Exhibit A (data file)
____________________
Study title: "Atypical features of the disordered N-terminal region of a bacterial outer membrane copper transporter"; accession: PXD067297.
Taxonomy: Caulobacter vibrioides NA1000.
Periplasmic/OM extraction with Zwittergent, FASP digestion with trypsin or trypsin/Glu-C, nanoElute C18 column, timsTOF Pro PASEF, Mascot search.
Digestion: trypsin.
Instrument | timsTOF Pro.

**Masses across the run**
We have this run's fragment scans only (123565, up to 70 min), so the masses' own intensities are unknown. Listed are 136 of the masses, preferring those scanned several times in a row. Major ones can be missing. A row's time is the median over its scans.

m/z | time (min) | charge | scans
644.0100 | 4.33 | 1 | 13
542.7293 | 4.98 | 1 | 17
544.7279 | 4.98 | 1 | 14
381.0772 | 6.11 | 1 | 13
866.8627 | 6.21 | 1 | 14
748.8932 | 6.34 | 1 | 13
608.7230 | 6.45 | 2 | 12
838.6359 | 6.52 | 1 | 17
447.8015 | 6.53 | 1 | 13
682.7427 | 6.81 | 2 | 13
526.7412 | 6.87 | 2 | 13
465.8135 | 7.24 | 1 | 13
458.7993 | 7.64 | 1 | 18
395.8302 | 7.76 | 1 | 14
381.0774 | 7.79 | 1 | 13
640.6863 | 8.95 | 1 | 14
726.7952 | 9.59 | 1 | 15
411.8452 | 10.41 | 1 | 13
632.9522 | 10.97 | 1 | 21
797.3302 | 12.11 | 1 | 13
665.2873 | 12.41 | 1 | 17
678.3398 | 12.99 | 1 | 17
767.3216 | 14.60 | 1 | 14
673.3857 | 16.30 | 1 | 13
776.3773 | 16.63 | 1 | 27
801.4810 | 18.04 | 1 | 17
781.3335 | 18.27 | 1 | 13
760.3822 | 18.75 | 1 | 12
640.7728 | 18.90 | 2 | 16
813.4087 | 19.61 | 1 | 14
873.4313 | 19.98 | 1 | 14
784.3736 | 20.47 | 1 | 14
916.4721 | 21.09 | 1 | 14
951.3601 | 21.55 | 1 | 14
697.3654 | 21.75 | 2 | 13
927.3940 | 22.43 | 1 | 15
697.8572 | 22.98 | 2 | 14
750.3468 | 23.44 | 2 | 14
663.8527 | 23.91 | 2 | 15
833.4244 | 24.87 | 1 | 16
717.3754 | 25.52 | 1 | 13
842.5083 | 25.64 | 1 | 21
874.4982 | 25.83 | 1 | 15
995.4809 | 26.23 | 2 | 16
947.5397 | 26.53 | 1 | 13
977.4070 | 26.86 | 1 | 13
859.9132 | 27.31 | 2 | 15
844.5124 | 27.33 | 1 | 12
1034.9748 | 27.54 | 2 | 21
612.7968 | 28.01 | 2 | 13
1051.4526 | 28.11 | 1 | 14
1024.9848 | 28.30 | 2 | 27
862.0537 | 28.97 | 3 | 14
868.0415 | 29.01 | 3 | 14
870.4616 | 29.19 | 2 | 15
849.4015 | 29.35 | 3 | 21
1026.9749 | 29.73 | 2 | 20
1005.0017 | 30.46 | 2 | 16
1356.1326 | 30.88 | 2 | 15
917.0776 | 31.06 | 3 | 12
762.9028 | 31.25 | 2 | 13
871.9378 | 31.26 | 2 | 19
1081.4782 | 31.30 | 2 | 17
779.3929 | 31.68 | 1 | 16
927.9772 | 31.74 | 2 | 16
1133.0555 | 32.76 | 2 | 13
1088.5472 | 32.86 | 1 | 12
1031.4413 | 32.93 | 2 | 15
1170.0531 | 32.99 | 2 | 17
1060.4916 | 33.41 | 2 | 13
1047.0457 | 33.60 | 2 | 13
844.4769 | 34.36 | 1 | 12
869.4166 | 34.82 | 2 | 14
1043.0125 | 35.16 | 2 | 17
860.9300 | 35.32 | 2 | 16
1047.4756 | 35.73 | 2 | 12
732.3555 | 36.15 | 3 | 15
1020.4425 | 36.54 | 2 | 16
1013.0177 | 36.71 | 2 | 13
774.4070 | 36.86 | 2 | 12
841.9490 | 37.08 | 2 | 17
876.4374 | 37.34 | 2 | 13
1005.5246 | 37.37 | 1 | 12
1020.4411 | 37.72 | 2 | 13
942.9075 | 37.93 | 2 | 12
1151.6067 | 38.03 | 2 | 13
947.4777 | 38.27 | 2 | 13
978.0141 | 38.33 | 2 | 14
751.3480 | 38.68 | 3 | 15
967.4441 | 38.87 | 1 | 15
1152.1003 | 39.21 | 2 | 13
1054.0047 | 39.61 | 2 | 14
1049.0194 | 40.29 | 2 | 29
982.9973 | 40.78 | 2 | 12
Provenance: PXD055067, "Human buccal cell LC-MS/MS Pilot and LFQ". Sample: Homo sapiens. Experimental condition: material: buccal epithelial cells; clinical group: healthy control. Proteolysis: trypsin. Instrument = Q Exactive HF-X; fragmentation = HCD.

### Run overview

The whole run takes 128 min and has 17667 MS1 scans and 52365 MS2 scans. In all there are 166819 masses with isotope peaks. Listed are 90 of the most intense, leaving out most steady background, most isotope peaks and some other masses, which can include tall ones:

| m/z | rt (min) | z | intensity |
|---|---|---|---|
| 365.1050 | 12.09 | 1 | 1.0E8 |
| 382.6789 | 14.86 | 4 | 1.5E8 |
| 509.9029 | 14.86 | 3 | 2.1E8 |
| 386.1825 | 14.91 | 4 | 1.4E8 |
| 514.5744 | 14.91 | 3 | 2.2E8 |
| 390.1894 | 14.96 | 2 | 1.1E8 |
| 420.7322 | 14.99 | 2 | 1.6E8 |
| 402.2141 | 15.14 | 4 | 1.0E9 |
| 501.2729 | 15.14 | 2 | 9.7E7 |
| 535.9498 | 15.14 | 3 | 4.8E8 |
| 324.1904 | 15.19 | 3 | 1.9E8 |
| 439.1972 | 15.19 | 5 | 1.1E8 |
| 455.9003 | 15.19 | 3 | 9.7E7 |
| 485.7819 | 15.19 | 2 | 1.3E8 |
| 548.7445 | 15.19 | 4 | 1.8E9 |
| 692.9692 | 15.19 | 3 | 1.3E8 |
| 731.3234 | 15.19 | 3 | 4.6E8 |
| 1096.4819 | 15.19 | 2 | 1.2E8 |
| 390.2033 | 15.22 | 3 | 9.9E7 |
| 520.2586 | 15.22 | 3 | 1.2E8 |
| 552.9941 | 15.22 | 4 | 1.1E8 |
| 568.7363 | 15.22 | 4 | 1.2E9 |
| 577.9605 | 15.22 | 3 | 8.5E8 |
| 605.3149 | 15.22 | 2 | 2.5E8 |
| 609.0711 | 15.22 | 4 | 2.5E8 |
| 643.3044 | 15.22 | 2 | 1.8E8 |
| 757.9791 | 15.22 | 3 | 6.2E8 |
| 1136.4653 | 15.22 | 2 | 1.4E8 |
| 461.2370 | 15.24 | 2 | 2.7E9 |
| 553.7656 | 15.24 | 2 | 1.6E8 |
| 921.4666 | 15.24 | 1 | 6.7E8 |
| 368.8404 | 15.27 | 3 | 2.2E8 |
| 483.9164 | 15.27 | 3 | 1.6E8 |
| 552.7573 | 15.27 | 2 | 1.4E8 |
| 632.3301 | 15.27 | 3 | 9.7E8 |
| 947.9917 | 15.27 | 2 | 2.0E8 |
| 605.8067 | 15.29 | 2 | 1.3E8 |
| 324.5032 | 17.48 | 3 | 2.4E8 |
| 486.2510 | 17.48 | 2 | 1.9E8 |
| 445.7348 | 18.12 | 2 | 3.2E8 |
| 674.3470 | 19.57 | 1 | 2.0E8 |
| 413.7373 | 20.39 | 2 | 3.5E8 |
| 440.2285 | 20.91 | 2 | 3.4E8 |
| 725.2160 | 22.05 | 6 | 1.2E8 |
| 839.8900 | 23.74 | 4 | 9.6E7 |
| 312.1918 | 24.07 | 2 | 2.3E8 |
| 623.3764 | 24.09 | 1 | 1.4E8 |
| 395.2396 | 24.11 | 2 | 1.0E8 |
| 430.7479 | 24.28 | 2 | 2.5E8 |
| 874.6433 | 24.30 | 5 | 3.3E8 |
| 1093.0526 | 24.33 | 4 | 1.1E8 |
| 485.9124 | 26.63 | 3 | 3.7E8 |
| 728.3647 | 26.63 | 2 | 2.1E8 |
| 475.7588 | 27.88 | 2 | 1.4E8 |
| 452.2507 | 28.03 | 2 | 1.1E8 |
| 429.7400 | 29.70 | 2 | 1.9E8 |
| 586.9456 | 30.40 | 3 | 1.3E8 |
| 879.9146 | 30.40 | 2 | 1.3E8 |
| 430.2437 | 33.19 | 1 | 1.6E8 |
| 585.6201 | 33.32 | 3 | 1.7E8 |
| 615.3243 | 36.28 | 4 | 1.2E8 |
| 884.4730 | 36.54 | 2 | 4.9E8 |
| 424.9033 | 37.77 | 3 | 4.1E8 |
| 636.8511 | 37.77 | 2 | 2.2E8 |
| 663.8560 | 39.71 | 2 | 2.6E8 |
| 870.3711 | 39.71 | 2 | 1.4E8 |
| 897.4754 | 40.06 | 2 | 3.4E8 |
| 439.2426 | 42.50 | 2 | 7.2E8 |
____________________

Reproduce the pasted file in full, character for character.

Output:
Study title: "Atypical features of the disordered N-terminal region of a bacterial outer membrane copper transporter"; accession: PXD067297.
Taxonomy: Caulobacter vibrioides NA1000.
Periplasmic/OM extraction with Zwittergent, FASP digestion with trypsin or trypsin/Glu-C, nanoElute C18 column, timsTOF Pro PASEF, Mascot search.
Digestion: trypsin.
Instrument | timsTOF Pro.

**Masses across the run**
We have this run's fragment scans only (123565, up to 70 min), so the masses' own intensities are unknown. Listed are 136 of the masses, preferring those scanned several times in a row. Major ones can be missing. A row's time is the median over its scans.

m/z | time (min) | charge | scans
644.0100 | 4.33 | 1 | 13
542.7293 | 4.98 | 1 | 17
544.7279 | 4.98 | 1 | 14
381.0772 | 6.11 | 1 | 13
866.8627 | 6.21 | 1 | 14
748.8932 | 6.34 | 1 | 13
608.7230 | 6.45 | 2 | 12
838.6359 | 6.52 | 1 | 17
447.8015 | 6.53 | 1 | 13
682.7427 | 6.81 | 2 | 13
526.7412 | 6.87 | 2 | 13
465.8135 | 7.24 | 1 | 13
458.7993 | 7.64 | 1 | 18
395.8302 | 7.76 | 1 | 14
381.0774 | 7.79 | 1 | 13
640.6863 | 8.95 | 1 | 14
726.7952 | 9.59 | 1 | 15
411.8452 | 10.41 | 1 | 13
632.9522 | 10.97 | 1 | 21
797.3302 | 12.11 | 1 | 13
665.2873 | 12.41 | 1 | 17
678.3398 | 12.99 | 1 | 17
767.3216 | 14.60 | 1 | 14
673.3857 | 16.30 | 1 | 13
776.3773 | 16.63 | 1 | 27
801.4810 | 18.04 | 1 | 17
781.3335 | 18.27 | 1 | 13
760.3822 | 18.75 | 1 | 12
640.7728 | 18.90 | 2 | 16
813.4087 | 19.61 | 1 | 14
873.4313 | 19.98 | 1 | 14
784.3736 | 20.47 | 1 | 14
916.4721 | 21.09 | 1 | 14
951.3601 | 21.55 | 1 | 14
697.3654 | 21.75 | 2 | 13
927.3940 | 22.43 | 1 | 15
697.8572 | 22.98 | 2 | 14
750.3468 | 23.44 | 2 | 14
663.8527 | 23.91 | 2 | 15
833.4244 | 24.87 | 1 | 16
717.3754 | 25.52 | 1 | 13
842.5083 | 25.64 | 1 | 21
874.4982 | 25.83 | 1 | 15
995.4809 | 26.23 | 2 | 16
947.5397 | 26.53 | 1 | 13
977.4070 | 26.86 | 1 | 13
859.9132 | 27.31 | 2 | 15
844.5124 | 27.33 | 1 | 12
1034.9748 | 27.54 | 2 | 21
612.7968 | 28.01 | 2 | 13
1051.4526 | 28.11 | 1 | 14
1024.9848 | 28.30 | 2 | 27
862.0537 | 28.97 | 3 | 14
868.0415 | 29.01 | 3 | 14
870.4616 | 29.19 | 2 | 15
849.4015 | 29.35 | 3 | 21
1026.9749 | 29.73 | 2 | 20
1005.0017 | 30.46 | 2 | 16
1356.1326 | 30.88 | 2 | 15
917.0776 | 31.06 | 3 | 12
762.9028 | 31.25 | 2 | 13
871.9378 | 31.26 | 2 | 19
1081.4782 | 31.30 | 2 | 17
779.3929 | 31.68 | 1 | 16
927.9772 | 31.74 | 2 | 16
1133.0555 | 32.76 | 2 | 13
1088.5472 | 32.86 | 1 | 12
1031.4413 | 32.93 | 2 | 15
1170.0531 | 32.99 | 2 | 17
1060.4916 | 33.41 | 2 | 13
1047.0457 | 33.60 | 2 | 13
844.4769 | 34.36 | 1 | 12
869.4166 | 34.82 | 2 | 14
1043.0125 | 35.16 | 2 | 17
860.9300 | 35.32 | 2 | 16
1047.4756 | 35.73 | 2 | 12
732.3555 | 36.15 | 3 | 15
1020.4425 | 36.54 | 2 | 16
1013.0177 | 36.71 | 2 | 13
774.4070 | 36.86 | 2 | 12
841.9490 | 37.08 | 2 | 17
876.4374 | 37.34 | 2 | 13
1005.5246 | 37.37 | 1 | 12
1020.4411 | 37.72 | 2 | 13
942.9075 | 37.93 | 2 | 12
1151.6067 | 38.03 | 2 | 13
947.4777 | 38.27 | 2 | 13
978.0141 | 38.33 | 2 | 14
751.3480 | 38.68 | 3 | 15
967.4441 | 38.87 | 1 | 15
1152.1003 | 39.21 | 2 | 13
1054.0047 | 39.61 | 2 | 14
1049.0194 | 40.29 | 2 | 29
982.9973 | 40.78 | 2 | 12
Provenance: PXD055067, "Human buccal cell LC-MS/MS Pilot and LFQ". Sample: Homo sapiens. Experimental condition: material: buccal epithelial cells; clinical group: healthy control. Proteolysis: trypsin. Instrument = Q Exactive HF-X; fragmentation = HCD.

### Run overview

The whole run takes 128 min and has 17667 MS1 scans and 52365 MS2 scans. In all there are 166819 masses with isotope peaks. Listed are 90 of the most intense, leaving out most steady background, most isotope peaks and some other masses, which can include tall ones:

| m/z | rt (min) | z | intensity |
|---|---|---|---|
| 365.1050 | 12.09 | 1 | 1.0E8 |
| 382.6789 | 14.86 | 4 | 1.5E8 |
| 509.9029 | 14.86 | 3 | 2.1E8 |
| 386.1825 | 14.91 | 4 | 1.4E8 |
| 514.5744 | 14.91 | 3 | 2.2E8 |
| 390.1894 | 14.96 | 2 | 1.1E8 |
| 420.7322 | 14.99 | 2 | 1.6E8 |
| 402.2141 | 15.14 | 4 | 1.0E9 |
| 501.2729 | 15.14 | 2 | 9.7E7 |
| 535.9498 | 15.14 | 3 | 4.8E8 |
| 324.1904 | 15.19 | 3 | 1.9E8 |
| 439.1972 | 15.19 | 5 | 1.1E8 |
| 455.9003 | 15.19 | 3 | 9.7E7 |
| 485.7819 | 15.19 | 2 | 1.3E8 |
| 548.7445 | 15.19 | 4 | 1.8E9 |
| 692.9692 | 15.19 | 3 | 1.3E8 |
| 731.3234 | 15.19 | 3 | 4.6E8 |
| 1096.4819 | 15.19 | 2 | 1.2E8 |
| 390.2033 | 15.22 | 3 | 9.9E7 |
| 520.2586 | 15.22 | 3 | 1.2E8 |
| 552.9941 | 15.22 | 4 | 1.1E8 |
| 568.7363 | 15.22 | 4 | 1.2E9 |
| 577.9605 | 15.22 | 3 | 8.5E8 |
| 605.3149 | 15.22 | 2 | 2.5E8 |
| 609.0711 | 15.22 | 4 | 2.5E8 |
| 643.3044 | 15.22 | 2 | 1.8E8 |
| 757.9791 | 15.22 | 3 | 6.2E8 |
| 1136.4653 | 15.22 | 2 | 1.4E8 |
| 461.2370 | 15.24 | 2 | 2.7E9 |
| 553.7656 | 15.24 | 2 | 1.6E8 |
| 921.4666 | 15.24 | 1 | 6.7E8 |
| 368.8404 | 15.27 | 3 | 2.2E8 |
| 483.9164 | 15.27 | 3 | 1.6E8 |
| 552.7573 | 15.27 | 2 | 1.4E8 |
| 632.3301 | 15.27 | 3 | 9.7E8 |
| 947.9917 | 15.27 | 2 | 2.0E8 |
| 605.8067 | 15.29 | 2 | 1.3E8 |
| 324.5032 | 17.48 | 3 | 2.4E8 |
| 486.2510 | 17.48 | 2 | 1.9E8 |
| 445.7348 | 18.12 | 2 | 3.2E8 |
| 674.3470 | 19.57 | 1 | 2.0E8 |
| 413.7373 | 20.39 | 2 | 3.5E8 |
| 440.2285 | 20.91 | 2 | 3.4E8 |
| 725.2160 | 22.05 | 6 | 1.2E8 |
| 839.8900 | 23.74 | 4 | 9.6E7 |
| 312.1918 | 24.07 | 2 | 2.3E8 |
| 623.3764 | 24.09 | 1 | 1.4E8 |
| 395.2396 | 24.11 | 2 | 1.0E8 |
| 430.7479 | 24.28 | 2 | 2.5E8 |
| 874.6433 | 24.30 | 5 | 3.3E8 |
| 1093.0526 | 24.33 | 4 | 1.1E8 |
| 485.9124 | 26.63 | 3 | 3.7E8 |
| 728.3647 | 26.63 | 2 | 2.1E8 |
| 475.7588 | 27.88 | 2 | 1.4E8 |
| 452.2507 | 28.03 | 2 | 1.1E8 |
| 429.7400 | 29.70 | 2 | 1.9E8 |
| 586.9456 | 30.40 | 3 | 1.3E8 |
| 879.9146 | 30.40 | 2 | 1.3E8 |
| 430.2437 | 33.19 | 1 | 1.6E8 |
| 585.6201 | 33.32 | 3 | 1.7E8 |
| 615.3243 | 36.28 | 4 | 1.2E8 |
| 884.4730 | 36.54 | 2 | 4.9E8 |
| 424.9033 | 37.77 | 3 | 4.1E8 |
| 636.8511 | 37.77 | 2 | 2.2E8 |
| 663.8560 | 39.71 | 2 | 2.6E8 |
| 870.3711 | 39.71 | 2 | 1.4E8 |
| 897.4754 | 40.06 | 2 | 3.4E8 |
| 439.2426 | 42.50 | 2 | 7.2E8 |